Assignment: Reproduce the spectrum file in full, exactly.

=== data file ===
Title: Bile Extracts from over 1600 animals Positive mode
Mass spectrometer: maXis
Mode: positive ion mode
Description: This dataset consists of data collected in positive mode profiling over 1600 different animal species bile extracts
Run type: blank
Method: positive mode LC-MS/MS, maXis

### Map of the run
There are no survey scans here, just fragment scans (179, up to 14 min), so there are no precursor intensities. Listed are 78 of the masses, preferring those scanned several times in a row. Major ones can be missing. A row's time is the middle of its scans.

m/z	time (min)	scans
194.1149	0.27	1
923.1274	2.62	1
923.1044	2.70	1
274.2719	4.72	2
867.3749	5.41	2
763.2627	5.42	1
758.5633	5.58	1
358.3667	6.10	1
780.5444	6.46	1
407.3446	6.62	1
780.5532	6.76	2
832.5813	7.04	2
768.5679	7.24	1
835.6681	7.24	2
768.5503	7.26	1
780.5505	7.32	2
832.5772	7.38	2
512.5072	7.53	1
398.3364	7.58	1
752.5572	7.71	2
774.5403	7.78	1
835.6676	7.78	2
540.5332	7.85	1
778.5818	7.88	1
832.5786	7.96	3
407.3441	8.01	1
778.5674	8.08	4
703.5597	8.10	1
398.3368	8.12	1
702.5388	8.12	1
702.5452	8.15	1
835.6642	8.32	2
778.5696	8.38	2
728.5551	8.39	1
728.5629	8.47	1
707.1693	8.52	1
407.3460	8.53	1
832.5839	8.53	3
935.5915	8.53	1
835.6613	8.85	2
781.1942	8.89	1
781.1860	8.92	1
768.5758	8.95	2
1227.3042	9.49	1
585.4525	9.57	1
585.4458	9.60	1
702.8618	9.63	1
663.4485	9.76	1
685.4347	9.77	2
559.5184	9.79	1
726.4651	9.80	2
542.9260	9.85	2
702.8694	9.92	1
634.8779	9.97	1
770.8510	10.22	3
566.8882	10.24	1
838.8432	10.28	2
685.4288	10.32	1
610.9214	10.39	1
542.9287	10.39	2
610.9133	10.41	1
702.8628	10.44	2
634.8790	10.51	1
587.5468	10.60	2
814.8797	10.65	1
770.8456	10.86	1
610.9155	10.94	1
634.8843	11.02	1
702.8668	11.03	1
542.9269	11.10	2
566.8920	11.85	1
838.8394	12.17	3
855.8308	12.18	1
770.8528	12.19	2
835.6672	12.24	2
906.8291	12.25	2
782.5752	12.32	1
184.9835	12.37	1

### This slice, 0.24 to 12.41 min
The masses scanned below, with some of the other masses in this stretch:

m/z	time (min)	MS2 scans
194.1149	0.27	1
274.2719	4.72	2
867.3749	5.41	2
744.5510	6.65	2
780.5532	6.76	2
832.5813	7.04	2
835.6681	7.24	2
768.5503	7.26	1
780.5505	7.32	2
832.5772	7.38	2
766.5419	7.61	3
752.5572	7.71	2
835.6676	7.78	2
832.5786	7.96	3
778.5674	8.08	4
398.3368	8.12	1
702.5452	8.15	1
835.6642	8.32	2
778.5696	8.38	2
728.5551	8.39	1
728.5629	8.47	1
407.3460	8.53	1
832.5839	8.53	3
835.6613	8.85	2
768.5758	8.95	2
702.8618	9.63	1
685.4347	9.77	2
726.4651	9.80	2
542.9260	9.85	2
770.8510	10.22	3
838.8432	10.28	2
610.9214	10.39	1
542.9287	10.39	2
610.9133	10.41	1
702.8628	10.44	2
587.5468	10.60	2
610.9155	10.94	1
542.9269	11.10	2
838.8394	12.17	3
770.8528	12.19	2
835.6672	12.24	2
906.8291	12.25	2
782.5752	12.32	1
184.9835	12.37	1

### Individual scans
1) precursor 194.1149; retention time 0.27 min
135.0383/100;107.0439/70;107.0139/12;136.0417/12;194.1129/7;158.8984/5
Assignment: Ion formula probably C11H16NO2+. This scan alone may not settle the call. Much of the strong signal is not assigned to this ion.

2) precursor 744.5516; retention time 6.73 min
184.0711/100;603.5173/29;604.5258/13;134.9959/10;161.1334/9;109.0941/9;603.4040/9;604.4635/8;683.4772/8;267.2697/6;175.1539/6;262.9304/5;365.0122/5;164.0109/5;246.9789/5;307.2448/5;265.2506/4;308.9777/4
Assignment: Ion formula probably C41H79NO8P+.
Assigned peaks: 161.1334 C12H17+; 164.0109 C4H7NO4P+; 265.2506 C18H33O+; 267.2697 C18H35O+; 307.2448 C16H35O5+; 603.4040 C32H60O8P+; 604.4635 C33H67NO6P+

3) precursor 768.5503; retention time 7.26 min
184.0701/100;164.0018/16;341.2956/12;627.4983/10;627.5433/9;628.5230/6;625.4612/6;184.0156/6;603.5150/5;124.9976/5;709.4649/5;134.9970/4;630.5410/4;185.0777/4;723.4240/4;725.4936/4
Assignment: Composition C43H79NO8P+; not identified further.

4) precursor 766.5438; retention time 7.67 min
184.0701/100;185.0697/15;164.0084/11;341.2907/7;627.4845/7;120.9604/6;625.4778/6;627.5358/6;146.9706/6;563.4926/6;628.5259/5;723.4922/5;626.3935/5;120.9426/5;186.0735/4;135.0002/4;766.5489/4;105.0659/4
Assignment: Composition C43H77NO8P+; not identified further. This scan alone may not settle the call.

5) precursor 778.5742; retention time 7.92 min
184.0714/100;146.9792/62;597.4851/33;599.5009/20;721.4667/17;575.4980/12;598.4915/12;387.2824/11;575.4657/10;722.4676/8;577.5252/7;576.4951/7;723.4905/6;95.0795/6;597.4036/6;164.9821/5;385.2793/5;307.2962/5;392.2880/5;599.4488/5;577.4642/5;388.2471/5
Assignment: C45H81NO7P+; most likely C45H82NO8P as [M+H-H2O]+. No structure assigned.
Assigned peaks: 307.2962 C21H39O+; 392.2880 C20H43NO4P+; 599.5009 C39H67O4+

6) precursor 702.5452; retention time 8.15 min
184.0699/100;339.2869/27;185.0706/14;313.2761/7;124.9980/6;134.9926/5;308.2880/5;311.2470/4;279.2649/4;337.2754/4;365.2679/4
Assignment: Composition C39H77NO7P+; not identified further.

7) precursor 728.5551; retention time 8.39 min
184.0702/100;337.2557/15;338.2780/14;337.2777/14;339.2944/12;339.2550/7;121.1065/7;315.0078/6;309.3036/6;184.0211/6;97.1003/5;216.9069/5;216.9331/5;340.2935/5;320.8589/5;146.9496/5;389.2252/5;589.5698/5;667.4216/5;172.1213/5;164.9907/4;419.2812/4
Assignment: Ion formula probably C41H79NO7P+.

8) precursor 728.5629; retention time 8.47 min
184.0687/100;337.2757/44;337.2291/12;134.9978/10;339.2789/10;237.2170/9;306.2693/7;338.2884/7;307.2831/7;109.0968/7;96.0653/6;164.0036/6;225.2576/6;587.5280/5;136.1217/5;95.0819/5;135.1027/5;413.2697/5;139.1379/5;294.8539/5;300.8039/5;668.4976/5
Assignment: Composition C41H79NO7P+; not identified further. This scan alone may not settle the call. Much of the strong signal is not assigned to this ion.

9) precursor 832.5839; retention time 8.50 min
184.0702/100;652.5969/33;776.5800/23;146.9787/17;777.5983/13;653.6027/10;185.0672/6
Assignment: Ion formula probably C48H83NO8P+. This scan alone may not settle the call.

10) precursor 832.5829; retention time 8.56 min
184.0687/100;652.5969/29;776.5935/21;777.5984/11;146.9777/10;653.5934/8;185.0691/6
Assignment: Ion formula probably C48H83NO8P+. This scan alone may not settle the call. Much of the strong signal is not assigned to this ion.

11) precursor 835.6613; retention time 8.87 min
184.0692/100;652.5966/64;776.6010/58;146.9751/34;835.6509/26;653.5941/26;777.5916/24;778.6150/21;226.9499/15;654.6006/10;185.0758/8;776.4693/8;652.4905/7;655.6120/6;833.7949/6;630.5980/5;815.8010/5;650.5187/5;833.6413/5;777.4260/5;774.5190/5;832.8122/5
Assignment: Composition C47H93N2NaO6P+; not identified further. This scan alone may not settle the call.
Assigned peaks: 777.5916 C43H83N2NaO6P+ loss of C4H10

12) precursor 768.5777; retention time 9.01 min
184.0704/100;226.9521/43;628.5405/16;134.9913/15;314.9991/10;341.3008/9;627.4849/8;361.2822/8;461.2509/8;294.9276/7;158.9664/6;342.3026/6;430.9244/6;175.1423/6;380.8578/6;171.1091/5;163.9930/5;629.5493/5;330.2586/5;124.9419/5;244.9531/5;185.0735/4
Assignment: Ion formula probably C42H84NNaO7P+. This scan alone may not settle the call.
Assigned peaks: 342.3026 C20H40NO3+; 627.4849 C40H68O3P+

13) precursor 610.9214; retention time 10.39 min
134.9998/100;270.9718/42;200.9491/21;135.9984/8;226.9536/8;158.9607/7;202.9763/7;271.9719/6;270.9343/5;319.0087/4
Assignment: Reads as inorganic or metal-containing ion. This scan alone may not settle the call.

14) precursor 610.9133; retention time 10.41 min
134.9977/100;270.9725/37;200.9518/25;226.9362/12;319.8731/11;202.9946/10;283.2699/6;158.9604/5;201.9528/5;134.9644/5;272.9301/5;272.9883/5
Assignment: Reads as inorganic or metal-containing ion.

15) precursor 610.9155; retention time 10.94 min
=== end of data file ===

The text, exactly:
Title: Bile Extracts from over 1600 animals Positive mode
Mass spectrometer: maXis
Mode: positive ion mode
Description: This dataset consists of data collected in positive mode profiling over 1600 different animal species bile extracts
Run type: blank
Method: positive mode LC-MS/MS, maXis

### Map of the run
There are no survey scans here, just fragment scans (179, up to 14 min), so there are no precursor intensities. Listed are 78 of the masses, preferring those scanned several times in a row. Major ones can be missing. A row's time is the middle of its scans.

m/z	time (min)	scans
194.1149	0.27	1
923.1274	2.62	1
923.1044	2.70	1
274.2719	4.72	2
867.3749	5.41	2
763.2627	5.42	1
758.5633	5.58	1
358.3667	6.10	1
780.5444	6.46	1
407.3446	6.62	1
780.5532	6.76	2
832.5813	7.04	2
768.5679	7.24	1
835.6681	7.24	2
768.5503	7.26	1
780.5505	7.32	2
832.5772	7.38	2
512.5072	7.53	1
398.3364	7.58	1
752.5572	7.71	2
774.5403	7.78	1
835.6676	7.78	2
540.5332	7.85	1
778.5818	7.88	1
832.5786	7.96	3
407.3441	8.01	1
778.5674	8.08	4
703.5597	8.10	1
398.3368	8.12	1
702.5388	8.12	1
702.5452	8.15	1
835.6642	8.32	2
778.5696	8.38	2
728.5551	8.39	1
728.5629	8.47	1
707.1693	8.52	1
407.3460	8.53	1
832.5839	8.53	3
935.5915	8.53	1
835.6613	8.85	2
781.1942	8.89	1
781.1860	8.92	1
768.5758	8.95	2
1227.3042	9.49	1
585.4525	9.57	1
585.4458	9.60	1
702.8618	9.63	1
663.4485	9.76	1
685.4347	9.77	2
559.5184	9.79	1
726.4651	9.80	2
542.9260	9.85	2
702.8694	9.92	1
634.8779	9.97	1
770.8510	10.22	3
566.8882	10.24	1
838.8432	10.28	2
685.4288	10.32	1
610.9214	10.39	1
542.9287	10.39	2
610.9133	10.41	1
702.8628	10.44	2
634.8790	10.51	1
587.5468	10.60	2
814.8797	10.65	1
770.8456	10.86	1
610.9155	10.94	1
634.8843	11.02	1
702.8668	11.03	1
542.9269	11.10	2
566.8920	11.85	1
838.8394	12.17	3
855.8308	12.18	1
770.8528	12.19	2
835.6672	12.24	2
906.8291	12.25	2
782.5752	12.32	1
184.9835	12.37	1

### This slice, 0.24 to 12.41 min
The masses scanned below, with some of the other masses in this stretch:

m/z	time (min)	MS2 scans
194.1149	0.27	1
274.2719	4.72	2
867.3749	5.41	2
744.5510	6.65	2
780.5532	6.76	2
832.5813	7.04	2
835.6681	7.24	2
768.5503	7.26	1
780.5505	7.32	2
832.5772	7.38	2
766.5419	7.61	3
752.5572	7.71	2
835.6676	7.78	2
832.5786	7.96	3
778.5674	8.08	4
398.3368	8.12	1
702.5452	8.15	1
835.6642	8.32	2
778.5696	8.38	2
728.5551	8.39	1
728.5629	8.47	1
407.3460	8.53	1
832.5839	8.53	3
835.6613	8.85	2
768.5758	8.95	2
702.8618	9.63	1
685.4347	9.77	2
726.4651	9.80	2
542.9260	9.85	2
770.8510	10.22	3
838.8432	10.28	2
610.9214	10.39	1
542.9287	10.39	2
610.9133	10.41	1
702.8628	10.44	2
587.5468	10.60	2
610.9155	10.94	1
542.9269	11.10	2
838.8394	12.17	3
770.8528	12.19	2
835.6672	12.24	2
906.8291	12.25	2
782.5752	12.32	1
184.9835	12.37	1

### Individual scans
1) precursor 194.1149; retention time 0.27 min
135.0383/100;107.0439/70;107.0139/12;136.0417/12;194.1129/7;158.8984/5
Assignment: Ion formula probably C11H16NO2+. This scan alone may not settle the call. Much of the strong signal is not assigned to this ion.

2) precursor 744.5516; retention time 6.73 min
184.0711/100;603.5173/29;604.5258/13;134.9959/10;161.1334/9;109.0941/9;603.4040/9;604.4635/8;683.4772/8;267.2697/6;175.1539/6;262.9304/5;365.0122/5;164.0109/5;246.9789/5;307.2448/5;265.2506/4;308.9777/4
Assignment: Ion formula probably C41H79NO8P+.
Assigned peaks: 161.1334 C12H17+; 164.0109 C4H7NO4P+; 265.2506 C18H33O+; 267.2697 C18H35O+; 307.2448 C16H35O5+; 603.4040 C32H60O8P+; 604.4635 C33H67NO6P+

3) precursor 768.5503; retention time 7.26 min
184.0701/100;164.0018/16;341.2956/12;627.4983/10;627.5433/9;628.5230/6;625.4612/6;184.0156/6;603.5150/5;124.9976/5;709.4649/5;134.9970/4;630.5410/4;185.0777/4;723.4240/4;725.4936/4
Assignment: Composition C43H79NO8P+; not identified further.

4) precursor 766.5438; retention time 7.67 min
184.0701/100;185.0697/15;164.0084/11;341.2907/7;627.4845/7;120.9604/6;625.4778/6;627.5358/6;146.9706/6;563.4926/6;628.5259/5;723.4922/5;626.3935/5;120.9426/5;186.0735/4;135.0002/4;766.5489/4;105.0659/4
Assignment: Composition C43H77NO8P+; not identified further. This scan alone may not settle the call.

5) precursor 778.5742; retention time 7.92 min
184.0714/100;146.9792/62;597.4851/33;599.5009/20;721.4667/17;575.4980/12;598.4915/12;387.2824/11;575.4657/10;722.4676/8;577.5252/7;576.4951/7;723.4905/6;95.0795/6;597.4036/6;164.9821/5;385.2793/5;307.2962/5;392.2880/5;599.4488/5;577.4642/5;388.2471/5
Assignment: C45H81NO7P+; most likely C45H82NO8P as [M+H-H2O]+. No structure assigned.
Assigned peaks: 307.2962 C21H39O+; 392.2880 C20H43NO4P+; 599.5009 C39H67O4+

6) precursor 702.5452; retention time 8.15 min
184.0699/100;339.2869/27;185.0706/14;313.2761/7;124.9980/6;134.9926/5;308.2880/5;311.2470/4;279.2649/4;337.2754/4;365.2679/4
Assignment: Composition C39H77NO7P+; not identified further.

7) precursor 728.5551; retention time 8.39 min
184.0702/100;337.2557/15;338.2780/14;337.2777/14;339.2944/12;339.2550/7;121.1065/7;315.0078/6;309.3036/6;184.0211/6;97.1003/5;216.9069/5;216.9331/5;340.2935/5;320.8589/5;146.9496/5;389.2252/5;589.5698/5;667.4216/5;172.1213/5;164.9907/4;419.2812/4
Assignment: Ion formula probably C41H79NO7P+.

8) precursor 728.5629; retention time 8.47 min
184.0687/100;337.2757/44;337.2291/12;134.9978/10;339.2789/10;237.2170/9;306.2693/7;338.2884/7;307.2831/7;109.0968/7;96.0653/6;164.0036/6;225.2576/6;587.5280/5;136.1217/5;95.0819/5;135.1027/5;413.2697/5;139.1379/5;294.8539/5;300.8039/5;668.4976/5
Assignment: Composition C41H79NO7P+; not identified further. This scan alone may not settle the call. Much of the strong signal is not assigned to this ion.

9) precursor 832.5839; retention time 8.50 min
184.0702/100;652.5969/33;776.5800/23;146.9787/17;777.5983/13;653.6027/10;185.0672/6
Assignment: Ion formula probably C48H83NO8P+. This scan alone may not settle the call.

10) precursor 832.5829; retention time 8.56 min
184.0687/100;652.5969/29;776.5935/21;777.5984/11;146.9777/10;653.5934/8;185.0691/6
Assignment: Ion formula probably C48H83NO8P+. This scan alone may not settle the call. Much of the strong signal is not assigned to this ion.

11) precursor 835.6613; retention time 8.87 min
184.0692/100;652.5966/64;776.6010/58;146.9751/34;835.6509/26;653.5941/26;777.5916/24;778.6150/21;226.9499/15;654.6006/10;185.0758/8;776.4693/8;652.4905/7;655.6120/6;833.7949/6;630.5980/5;815.8010/5;650.5187/5;833.6413/5;777.4260/5;774.5190/5;832.8122/5
Assignment: Composition C47H93N2NaO6P+; not identified further. This scan alone may not settle the call.
Assigned peaks: 777.5916 C43H83N2NaO6P+ loss of C4H10

12) precursor 768.5777; retention time 9.01 min
184.0704/100;226.9521/43;628.5405/16;134.9913/15;314.9991/10;341.3008/9;627.4849/8;361.2822/8;461.2509/8;294.9276/7;158.9664/6;342.3026/6;430.9244/6;175.1423/6;380.8578/6;171.1091/5;163.9930/5;629.5493/5;330.2586/5;124.9419/5;244.9531/5;185.0735/4
Assignment: Ion formula probably C42H84NNaO7P+. This scan alone may not settle the call.
Assigned peaks: 342.3026 C20H40NO3+; 627.4849 C40H68O3P+

13) precursor 610.9214; retention time 10.39 min
134.9998/100;270.9718/42;200.9491/21;135.9984/8;226.9536/8;158.9607/7;202.9763/7;271.9719/6;270.9343/5;319.0087/4
Assignment: Reads as inorganic or metal-containing ion. This scan alone may not settle the call.

14) precursor 610.9133; retention time 10.41 min
134.9977/100;270.9725/37;200.9518/25;226.9362/12;319.8731/11;202.9946/10;283.2699/6;158.9604/5;201.9528/5;134.9644/5;272.9301/5;272.9883/5
Assignment: Reads as inorganic or metal-containing ion.

15) precursor 610.9155; retention time 10.94 min